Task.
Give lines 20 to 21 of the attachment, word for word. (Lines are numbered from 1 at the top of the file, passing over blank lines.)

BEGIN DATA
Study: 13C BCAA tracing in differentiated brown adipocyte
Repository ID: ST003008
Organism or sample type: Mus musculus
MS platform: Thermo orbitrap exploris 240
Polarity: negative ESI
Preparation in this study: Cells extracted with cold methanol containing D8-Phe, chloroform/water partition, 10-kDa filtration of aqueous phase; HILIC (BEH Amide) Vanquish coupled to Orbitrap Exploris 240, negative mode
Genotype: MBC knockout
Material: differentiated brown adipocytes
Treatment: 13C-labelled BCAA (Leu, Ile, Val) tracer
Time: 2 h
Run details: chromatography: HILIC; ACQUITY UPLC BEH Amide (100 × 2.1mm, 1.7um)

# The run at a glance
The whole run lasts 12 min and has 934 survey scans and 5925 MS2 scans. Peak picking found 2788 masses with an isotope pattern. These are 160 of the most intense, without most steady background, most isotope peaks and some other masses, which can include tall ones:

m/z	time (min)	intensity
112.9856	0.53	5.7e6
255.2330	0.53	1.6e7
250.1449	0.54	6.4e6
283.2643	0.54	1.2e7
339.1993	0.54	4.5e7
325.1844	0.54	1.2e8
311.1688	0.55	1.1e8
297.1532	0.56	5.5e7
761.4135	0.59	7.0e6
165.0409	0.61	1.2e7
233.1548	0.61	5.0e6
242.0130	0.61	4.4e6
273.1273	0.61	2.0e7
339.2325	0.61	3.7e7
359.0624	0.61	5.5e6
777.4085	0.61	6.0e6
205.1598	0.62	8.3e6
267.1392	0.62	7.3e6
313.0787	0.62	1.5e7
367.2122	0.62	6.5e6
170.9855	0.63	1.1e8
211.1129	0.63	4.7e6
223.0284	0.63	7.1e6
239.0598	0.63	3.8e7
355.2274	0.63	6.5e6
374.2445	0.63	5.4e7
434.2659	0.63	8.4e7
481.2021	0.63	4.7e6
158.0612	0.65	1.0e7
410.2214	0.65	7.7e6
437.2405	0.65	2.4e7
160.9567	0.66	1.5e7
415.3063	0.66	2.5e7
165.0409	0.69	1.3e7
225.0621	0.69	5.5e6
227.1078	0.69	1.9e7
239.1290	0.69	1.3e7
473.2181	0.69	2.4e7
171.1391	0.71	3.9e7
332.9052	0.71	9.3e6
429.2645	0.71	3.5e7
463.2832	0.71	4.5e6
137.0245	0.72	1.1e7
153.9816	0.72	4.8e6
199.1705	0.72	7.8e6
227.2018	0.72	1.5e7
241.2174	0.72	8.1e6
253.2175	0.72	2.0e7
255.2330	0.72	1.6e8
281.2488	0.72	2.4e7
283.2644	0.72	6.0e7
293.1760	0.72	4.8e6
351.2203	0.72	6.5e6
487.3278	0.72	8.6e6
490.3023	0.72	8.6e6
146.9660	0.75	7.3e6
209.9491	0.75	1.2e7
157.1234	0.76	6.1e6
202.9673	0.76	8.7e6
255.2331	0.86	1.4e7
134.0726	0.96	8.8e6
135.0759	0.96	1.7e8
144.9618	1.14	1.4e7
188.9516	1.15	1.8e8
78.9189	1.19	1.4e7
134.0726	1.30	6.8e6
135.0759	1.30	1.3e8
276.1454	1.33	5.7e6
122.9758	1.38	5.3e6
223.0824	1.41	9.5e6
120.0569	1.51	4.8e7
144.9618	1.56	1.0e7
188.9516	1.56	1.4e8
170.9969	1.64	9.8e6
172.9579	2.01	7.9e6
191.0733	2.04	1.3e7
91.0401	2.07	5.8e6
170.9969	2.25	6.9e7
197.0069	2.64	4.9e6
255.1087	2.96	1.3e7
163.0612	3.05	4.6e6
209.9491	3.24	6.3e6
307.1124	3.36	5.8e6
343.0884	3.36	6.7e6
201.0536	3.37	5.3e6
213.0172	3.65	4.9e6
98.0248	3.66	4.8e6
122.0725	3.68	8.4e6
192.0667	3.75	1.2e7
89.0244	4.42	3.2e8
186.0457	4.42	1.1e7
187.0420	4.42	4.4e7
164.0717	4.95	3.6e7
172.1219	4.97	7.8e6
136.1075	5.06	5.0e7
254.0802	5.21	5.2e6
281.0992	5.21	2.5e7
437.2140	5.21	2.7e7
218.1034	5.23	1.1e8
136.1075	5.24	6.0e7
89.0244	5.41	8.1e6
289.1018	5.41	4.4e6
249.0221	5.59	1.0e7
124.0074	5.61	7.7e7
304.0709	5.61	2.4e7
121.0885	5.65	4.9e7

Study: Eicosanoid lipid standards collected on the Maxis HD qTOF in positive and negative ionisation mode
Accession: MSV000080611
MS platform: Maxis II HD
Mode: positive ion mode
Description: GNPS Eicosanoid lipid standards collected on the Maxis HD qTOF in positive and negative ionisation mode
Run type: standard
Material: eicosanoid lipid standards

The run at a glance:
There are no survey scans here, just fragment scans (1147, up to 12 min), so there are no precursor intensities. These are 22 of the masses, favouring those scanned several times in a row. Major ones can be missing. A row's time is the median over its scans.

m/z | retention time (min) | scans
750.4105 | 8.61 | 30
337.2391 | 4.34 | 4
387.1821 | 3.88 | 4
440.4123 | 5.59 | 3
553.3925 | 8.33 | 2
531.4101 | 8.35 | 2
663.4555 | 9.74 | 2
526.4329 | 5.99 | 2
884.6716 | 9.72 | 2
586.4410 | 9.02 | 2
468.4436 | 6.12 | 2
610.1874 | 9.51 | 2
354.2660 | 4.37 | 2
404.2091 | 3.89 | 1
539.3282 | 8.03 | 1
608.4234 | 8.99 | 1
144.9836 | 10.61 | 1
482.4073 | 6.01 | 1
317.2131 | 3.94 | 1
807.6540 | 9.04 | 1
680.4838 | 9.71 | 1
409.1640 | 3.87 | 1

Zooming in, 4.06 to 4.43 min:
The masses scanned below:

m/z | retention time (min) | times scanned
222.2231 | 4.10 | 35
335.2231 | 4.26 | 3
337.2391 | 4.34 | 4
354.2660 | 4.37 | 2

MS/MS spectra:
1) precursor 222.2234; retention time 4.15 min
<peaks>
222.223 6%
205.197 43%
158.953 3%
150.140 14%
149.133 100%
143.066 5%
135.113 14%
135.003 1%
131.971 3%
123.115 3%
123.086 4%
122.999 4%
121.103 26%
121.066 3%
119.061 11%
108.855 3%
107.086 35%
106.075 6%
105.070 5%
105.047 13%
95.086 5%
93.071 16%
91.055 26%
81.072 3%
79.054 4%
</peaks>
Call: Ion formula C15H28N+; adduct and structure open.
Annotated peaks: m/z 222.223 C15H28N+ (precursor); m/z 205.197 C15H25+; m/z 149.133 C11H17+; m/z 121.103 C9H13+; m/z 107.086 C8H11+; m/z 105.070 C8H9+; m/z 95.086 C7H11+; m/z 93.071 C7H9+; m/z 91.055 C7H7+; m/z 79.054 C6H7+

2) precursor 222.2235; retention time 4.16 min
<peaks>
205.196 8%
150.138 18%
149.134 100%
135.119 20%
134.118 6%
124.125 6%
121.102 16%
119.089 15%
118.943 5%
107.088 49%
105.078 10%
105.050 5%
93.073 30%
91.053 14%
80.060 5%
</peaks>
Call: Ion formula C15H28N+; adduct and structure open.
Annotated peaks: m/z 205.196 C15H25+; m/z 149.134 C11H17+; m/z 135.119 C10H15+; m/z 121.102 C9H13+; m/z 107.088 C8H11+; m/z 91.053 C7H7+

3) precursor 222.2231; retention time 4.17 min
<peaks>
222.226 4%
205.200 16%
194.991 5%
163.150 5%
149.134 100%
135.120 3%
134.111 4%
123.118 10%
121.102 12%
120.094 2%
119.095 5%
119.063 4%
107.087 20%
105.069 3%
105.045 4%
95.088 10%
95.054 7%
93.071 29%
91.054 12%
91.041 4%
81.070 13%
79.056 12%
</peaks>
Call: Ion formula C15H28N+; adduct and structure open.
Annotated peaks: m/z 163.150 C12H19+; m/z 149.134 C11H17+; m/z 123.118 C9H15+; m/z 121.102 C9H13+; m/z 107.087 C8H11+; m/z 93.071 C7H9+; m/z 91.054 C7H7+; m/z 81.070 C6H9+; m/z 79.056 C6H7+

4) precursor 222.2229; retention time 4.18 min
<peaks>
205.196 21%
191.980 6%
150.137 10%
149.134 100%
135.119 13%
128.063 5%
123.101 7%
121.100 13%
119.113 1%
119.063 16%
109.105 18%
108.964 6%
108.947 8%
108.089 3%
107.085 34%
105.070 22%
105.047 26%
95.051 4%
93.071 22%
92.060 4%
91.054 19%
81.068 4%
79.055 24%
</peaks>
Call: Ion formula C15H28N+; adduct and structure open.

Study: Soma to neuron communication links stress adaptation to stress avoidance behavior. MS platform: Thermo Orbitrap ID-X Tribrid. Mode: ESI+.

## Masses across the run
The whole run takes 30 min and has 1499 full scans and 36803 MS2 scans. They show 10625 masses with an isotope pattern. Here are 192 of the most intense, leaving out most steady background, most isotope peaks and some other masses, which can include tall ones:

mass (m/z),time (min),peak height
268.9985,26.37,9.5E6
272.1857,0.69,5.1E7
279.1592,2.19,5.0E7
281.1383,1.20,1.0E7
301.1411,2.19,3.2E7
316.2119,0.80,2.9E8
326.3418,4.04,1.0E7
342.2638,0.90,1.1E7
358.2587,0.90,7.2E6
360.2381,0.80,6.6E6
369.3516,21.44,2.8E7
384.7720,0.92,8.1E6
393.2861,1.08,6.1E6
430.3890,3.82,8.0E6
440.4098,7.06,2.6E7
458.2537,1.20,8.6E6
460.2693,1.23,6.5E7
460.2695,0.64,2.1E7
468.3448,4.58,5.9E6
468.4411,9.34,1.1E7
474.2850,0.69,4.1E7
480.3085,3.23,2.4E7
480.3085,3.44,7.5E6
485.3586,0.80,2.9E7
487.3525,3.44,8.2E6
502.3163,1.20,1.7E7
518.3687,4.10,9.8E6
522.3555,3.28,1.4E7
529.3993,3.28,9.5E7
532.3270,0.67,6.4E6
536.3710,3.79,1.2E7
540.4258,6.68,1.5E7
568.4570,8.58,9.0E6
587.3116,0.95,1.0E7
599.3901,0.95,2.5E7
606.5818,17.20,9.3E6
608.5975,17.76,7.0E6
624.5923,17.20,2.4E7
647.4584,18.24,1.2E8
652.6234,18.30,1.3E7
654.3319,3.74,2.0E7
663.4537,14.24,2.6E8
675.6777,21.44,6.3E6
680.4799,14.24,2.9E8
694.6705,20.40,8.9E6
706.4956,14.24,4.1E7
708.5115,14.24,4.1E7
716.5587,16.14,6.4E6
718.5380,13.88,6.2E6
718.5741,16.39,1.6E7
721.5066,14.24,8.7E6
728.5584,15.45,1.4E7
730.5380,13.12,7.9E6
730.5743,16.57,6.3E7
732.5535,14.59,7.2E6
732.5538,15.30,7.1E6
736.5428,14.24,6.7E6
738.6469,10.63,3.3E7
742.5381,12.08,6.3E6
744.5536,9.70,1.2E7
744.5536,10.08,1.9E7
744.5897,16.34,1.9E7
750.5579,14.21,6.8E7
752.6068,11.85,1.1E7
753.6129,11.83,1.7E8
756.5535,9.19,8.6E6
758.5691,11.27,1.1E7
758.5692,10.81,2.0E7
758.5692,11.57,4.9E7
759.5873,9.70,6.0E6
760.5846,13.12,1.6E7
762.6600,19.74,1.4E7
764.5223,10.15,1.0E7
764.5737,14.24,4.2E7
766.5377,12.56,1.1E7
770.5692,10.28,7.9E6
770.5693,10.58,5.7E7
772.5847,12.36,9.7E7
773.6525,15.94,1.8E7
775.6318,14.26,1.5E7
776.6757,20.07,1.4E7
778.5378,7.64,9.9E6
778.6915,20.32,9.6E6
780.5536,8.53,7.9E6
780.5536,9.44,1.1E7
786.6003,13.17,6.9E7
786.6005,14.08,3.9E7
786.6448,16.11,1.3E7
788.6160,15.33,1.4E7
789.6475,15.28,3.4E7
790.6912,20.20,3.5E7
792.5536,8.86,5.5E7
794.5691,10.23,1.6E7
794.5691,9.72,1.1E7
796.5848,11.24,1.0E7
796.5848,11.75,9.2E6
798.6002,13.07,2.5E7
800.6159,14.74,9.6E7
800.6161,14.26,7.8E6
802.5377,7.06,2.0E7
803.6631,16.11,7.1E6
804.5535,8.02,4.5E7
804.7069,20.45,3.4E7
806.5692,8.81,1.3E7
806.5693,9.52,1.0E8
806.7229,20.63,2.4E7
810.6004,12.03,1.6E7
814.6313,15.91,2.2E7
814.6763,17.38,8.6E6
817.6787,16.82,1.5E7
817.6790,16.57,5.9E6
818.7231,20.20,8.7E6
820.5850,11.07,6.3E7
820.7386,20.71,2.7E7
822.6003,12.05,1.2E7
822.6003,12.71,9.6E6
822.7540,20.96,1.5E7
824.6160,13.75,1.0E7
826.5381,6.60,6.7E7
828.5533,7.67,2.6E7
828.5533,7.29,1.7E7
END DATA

325.1844	0.54	1.2e8
311.1688	0.55	1.1e8